How To Stop Disruptions In Your Supply Chain By Mitigating Known Risks

Nov 24, 2021 8:15:00 AM / by ThinkIQ

Don’t you hate interruptions? One moment you’re cruising along, the next, you’re dead in the water. Stranded. All momentum lost. That feeling of being in the zone, fully immersed and focused, is sometimes referred to as the flow state. In this world of attention deficit and people’s focus being pulled in a hundred different directions all at once, to be able to get to and stay in a flow state is pure bliss.

The same applies to manufacturing.

When operations are firing on all cylinders — full staff performing their duties, machines up and running, materials flowing from one location to another without impediment — it too is pure bliss. However, such a state has become more and more difficult to maintain recently. If it’s not one interruption, it’s another: a shortage of people resources, materials getting delayed at port, machines going down, wild swings in customer demand. Manufacturers can feel like the proverbial Dutch boy fruitlessly plugging holes in the dike with their fingers.

While there is no magic bullet to end every malady along the supply chain, there are very intelligent ways to control what we can.

In a world rife with shortages, it’s critical to ensure you are maximizing yields. Consider that industrial production fell 1.3 percent in September of 2021, with manufacturing output dropping 0.7 percent the same month. Mining production alone fell 2.3 percent. While some of those hits can be attributed to the effects of Hurricane Ida, the point stands that in order to minimize the effect of “acts of god” and the like, manufacturers better be on their A game.

The more yields are increased, scrap rates reduced, and RMAs, returns, and recalls minimized, the more value can be wrung out of what you do have to work with. Simple, right? Snap your fingers and optimize your way out of the bottomless hole. If only it were so simple.

What if there were a way to double production yield, eliminate 99.999 percent of recalls, and recoup tens of millions of dollars in operational savings, all while enhancing customer engagement and loyalty? “Poppycock!” you might think (or some other colorful expletive you prefer).

How A Material-Centric View Of Operations Can Stop Disruptions

The solution lies in material traceability across the supply chain. Simply put, the greater visibility a manufacturer can attain of the flow of materials, the greater the yield, quality, safety, compliance, brand confidence, and waste reduction. It’s all part of the movement toward Industry 4.0 smart manufacturing.

In short, maintaining an equipment-centric view of manufacturing operations misses the mark. If we rely on costly, manual approaches to correlate events with consequences, to quantify material waste, and to know the composition of material at any time, an equipment-centric view is of limited use.

The better option is a real-time material-centric view: it improves product quality and safety, increases yield and profitability, and enhances sustainability. In such a setup, manufacturers collect data from across the value chain from existing IoT sensors and business systems, and model it to identify material movements, correlations, and root causes. New, fact-based provenance data is created to deliver actionable insights and decisioning that guides the value chain in a more intelligent direction. The net result: increased consistency, the elimination of recalls, maximized throughput, increased efficiency, reduced waste, and improved resource usage. In this environment, despite uncontrollable factors such as natural disasters, political unrest, and those wild shifts in customer demand, manufacturers are better able to roll with the tide and overcome adversity.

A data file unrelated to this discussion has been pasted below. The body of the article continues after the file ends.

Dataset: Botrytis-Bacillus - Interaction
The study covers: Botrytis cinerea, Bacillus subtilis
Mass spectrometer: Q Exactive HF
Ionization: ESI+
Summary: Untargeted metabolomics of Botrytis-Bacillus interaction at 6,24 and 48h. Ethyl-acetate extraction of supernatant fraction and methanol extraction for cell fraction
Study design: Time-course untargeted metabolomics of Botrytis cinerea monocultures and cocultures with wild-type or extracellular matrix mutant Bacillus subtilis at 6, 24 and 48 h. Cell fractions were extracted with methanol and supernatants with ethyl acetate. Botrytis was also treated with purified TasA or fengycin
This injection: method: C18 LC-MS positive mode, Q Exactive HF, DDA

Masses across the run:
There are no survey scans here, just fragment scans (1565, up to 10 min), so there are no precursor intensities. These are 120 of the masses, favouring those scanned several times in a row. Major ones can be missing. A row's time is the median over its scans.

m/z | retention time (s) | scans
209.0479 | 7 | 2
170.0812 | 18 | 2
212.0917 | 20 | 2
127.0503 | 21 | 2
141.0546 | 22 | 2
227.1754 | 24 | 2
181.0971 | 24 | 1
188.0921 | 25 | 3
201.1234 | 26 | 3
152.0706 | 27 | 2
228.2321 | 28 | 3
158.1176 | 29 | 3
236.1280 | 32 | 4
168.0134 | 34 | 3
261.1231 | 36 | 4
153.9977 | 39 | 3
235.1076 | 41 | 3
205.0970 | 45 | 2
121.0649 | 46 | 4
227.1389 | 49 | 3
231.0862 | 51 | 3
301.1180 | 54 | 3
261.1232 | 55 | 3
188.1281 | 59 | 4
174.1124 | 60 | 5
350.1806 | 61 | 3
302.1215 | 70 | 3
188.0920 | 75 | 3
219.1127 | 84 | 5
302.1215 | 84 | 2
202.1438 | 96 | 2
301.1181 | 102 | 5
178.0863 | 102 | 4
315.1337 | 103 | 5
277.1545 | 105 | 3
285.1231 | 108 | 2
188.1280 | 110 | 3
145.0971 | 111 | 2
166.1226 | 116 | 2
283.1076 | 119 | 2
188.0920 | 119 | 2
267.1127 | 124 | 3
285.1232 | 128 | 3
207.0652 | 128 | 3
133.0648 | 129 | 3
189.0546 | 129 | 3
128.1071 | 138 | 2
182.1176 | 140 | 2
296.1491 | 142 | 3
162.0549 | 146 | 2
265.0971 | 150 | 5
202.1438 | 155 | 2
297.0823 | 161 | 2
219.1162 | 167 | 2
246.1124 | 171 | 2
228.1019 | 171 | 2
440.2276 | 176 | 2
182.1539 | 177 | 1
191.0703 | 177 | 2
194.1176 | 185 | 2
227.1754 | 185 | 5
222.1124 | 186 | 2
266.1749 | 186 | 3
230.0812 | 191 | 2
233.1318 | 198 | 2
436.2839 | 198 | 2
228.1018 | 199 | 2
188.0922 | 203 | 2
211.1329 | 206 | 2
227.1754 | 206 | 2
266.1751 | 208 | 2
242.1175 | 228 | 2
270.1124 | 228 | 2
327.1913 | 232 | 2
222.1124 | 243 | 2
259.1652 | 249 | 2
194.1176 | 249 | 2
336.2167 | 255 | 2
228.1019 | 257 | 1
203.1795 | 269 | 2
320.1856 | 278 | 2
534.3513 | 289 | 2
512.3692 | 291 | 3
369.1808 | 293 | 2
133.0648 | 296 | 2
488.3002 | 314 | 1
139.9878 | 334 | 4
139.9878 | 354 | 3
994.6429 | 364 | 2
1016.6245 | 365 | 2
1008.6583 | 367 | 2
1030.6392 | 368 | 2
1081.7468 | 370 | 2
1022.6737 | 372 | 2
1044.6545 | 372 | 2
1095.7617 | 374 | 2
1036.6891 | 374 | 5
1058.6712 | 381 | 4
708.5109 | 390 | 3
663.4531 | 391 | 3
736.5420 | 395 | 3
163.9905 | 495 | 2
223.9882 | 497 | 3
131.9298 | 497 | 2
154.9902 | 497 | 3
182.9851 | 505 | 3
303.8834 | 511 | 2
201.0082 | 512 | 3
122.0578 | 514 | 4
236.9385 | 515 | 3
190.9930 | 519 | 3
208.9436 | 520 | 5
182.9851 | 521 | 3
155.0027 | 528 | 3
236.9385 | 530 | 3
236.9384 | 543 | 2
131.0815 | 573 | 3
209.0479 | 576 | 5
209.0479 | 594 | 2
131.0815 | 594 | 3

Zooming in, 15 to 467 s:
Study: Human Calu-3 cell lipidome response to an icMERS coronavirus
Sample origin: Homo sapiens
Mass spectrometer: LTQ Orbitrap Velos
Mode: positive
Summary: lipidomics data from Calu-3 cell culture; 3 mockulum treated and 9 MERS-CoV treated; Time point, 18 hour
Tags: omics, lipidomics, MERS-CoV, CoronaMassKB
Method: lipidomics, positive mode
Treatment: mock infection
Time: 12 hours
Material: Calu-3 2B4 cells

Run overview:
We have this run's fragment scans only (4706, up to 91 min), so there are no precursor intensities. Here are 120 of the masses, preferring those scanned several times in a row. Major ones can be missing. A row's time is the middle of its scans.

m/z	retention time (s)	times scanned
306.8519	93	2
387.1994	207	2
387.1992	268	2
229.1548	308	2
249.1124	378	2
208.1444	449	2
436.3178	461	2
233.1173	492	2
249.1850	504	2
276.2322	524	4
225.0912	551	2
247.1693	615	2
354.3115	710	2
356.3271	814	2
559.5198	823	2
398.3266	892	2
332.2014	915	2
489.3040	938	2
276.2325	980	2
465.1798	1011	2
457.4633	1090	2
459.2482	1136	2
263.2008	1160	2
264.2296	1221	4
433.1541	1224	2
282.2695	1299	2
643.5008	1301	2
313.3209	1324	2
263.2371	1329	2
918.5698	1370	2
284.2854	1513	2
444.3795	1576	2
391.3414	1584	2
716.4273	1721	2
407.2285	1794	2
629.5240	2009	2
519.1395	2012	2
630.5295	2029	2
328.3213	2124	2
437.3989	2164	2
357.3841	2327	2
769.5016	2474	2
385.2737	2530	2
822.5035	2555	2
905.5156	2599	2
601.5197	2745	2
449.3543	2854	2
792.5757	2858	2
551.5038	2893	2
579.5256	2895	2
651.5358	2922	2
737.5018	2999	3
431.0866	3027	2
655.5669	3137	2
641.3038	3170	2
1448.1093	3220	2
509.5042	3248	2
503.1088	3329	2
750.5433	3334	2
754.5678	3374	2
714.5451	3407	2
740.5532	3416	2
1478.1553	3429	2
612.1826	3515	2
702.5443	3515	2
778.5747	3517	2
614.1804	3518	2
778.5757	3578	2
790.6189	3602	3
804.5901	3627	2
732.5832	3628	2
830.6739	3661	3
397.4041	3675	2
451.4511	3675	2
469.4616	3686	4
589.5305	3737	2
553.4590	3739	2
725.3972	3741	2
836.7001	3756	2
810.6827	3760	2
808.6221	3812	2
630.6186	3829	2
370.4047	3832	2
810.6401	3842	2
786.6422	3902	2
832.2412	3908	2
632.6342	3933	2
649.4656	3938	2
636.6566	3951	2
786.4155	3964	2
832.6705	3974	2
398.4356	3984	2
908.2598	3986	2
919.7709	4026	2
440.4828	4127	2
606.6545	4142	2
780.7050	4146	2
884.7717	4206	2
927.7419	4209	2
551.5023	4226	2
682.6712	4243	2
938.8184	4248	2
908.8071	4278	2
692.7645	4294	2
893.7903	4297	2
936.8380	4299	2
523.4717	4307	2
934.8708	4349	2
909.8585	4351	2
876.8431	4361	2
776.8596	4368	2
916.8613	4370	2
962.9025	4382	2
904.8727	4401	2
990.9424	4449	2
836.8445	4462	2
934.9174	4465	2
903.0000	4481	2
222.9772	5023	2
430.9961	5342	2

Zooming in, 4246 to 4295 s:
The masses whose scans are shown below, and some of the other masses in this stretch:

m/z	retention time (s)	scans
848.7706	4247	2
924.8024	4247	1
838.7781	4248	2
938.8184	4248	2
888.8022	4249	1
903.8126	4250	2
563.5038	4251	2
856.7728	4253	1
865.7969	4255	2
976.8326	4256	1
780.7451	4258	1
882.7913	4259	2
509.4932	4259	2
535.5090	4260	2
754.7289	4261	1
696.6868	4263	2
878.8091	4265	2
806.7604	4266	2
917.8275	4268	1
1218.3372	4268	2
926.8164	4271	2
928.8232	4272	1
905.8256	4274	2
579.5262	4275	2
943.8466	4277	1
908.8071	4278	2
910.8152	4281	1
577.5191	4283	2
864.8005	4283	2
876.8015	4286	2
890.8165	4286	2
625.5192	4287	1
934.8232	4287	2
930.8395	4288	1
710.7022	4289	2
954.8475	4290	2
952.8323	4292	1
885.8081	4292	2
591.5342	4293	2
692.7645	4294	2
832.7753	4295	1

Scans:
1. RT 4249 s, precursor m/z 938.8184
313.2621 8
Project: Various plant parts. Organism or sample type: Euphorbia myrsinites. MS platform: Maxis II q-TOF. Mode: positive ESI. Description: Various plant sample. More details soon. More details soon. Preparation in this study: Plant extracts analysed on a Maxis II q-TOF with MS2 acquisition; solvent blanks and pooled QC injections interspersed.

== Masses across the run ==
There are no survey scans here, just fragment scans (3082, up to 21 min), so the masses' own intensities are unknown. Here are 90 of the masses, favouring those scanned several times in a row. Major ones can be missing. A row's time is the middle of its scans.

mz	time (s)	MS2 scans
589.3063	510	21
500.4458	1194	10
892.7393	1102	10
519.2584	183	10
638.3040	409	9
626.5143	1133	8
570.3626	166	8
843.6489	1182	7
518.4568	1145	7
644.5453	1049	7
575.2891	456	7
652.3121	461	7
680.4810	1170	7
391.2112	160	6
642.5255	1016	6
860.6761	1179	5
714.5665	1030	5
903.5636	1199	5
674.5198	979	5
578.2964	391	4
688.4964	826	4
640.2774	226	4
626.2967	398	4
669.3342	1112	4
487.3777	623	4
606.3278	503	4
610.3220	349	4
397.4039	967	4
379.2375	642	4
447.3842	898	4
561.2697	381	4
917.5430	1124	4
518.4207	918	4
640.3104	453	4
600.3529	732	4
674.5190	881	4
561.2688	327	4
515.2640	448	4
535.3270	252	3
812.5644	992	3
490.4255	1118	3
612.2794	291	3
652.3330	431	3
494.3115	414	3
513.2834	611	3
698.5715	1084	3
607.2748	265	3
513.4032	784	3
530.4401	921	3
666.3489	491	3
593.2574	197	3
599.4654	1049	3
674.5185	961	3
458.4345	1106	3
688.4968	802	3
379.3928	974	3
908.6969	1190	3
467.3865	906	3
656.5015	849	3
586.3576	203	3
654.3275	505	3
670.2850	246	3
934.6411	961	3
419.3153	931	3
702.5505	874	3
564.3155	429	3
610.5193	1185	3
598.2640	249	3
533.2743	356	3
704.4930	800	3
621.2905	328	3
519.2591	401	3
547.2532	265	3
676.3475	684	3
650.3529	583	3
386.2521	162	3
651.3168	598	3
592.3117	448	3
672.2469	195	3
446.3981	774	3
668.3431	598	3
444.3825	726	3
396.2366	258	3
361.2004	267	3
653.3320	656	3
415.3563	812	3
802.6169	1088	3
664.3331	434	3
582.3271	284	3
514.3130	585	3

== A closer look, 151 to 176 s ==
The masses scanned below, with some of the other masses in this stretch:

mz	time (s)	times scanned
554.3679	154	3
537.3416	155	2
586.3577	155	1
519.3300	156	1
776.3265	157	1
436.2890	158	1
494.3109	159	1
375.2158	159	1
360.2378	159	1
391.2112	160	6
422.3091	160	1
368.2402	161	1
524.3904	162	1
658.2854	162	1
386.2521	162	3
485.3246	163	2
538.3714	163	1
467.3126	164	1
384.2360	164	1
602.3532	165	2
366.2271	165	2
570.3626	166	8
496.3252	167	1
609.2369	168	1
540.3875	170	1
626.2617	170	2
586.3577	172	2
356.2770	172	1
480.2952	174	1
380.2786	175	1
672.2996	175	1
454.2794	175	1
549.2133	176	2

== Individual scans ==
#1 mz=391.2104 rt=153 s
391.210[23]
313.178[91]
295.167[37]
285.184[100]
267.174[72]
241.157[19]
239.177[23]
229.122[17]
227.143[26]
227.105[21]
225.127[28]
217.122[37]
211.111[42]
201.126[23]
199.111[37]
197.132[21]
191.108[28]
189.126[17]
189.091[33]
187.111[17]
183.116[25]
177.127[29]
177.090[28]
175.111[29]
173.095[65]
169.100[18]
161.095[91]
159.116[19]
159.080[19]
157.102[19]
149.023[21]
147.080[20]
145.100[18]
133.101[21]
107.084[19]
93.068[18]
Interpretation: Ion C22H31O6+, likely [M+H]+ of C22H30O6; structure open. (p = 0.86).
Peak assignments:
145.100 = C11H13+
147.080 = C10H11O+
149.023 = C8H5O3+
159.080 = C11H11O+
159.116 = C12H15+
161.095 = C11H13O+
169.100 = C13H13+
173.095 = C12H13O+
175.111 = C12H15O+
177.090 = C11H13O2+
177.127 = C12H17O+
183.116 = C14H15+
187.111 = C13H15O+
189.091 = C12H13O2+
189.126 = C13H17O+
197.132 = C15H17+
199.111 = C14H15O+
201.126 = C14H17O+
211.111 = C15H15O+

To gain this level of material traceability, you need to be able to bring disparate systems together at scale. To connect to most systems, you need gateways that can handle OPC, SQL, and SFTP protocols from historians, HMI/SCADA, PLCs, MES, ERP, and other custom systems and sources such as Wonderware, OSI, Rockwell, Siemens, and SAP. And once you’ve got your arms around the flow of data, you need analytics to pre- and post-process it, including powerful scripting through Anaconda Python, a distributed engine that scales as needed, and AI and machine learning with access to industry-leading libraries. Finally, a configurable semantic model that understands manufacturing with configurable instances will get you to the promised land of mitigating unknown risks.

Where Do Manufacturers Start 

That’s a mouthful of needs. So where do manufacturers start? ThinkIQ’s Digital Manufacturing Transformation SaaS represents a quantum leap in smart manufacturing. Indeed, ThinkIQ’s Visualize enterprise manufacturing intelligence solution unlocks pools of data into a cross-silo single pane of glass view that provides insights across your entire operation.

To learn more about how ThinkIQ mitigates risk for top manufacturers such as General Mills, McCain, Corning, and Mars, contact one of our experts today. We also have a new selection guide eBook to help you better understand the questions you should be asking. Download your copy today.

 

ThinkIQ Guide to Smart Manufacturing

Tags: Supply Chain Optimization, Industry 4.0, Supply Chain Disruptions

ThinkIQ

Written by ThinkIQ

Think IQ

The Industry 4.0 Data Revolution

Proven to improve manufacturing yield, safety, quality, and compliance by making sense of your data.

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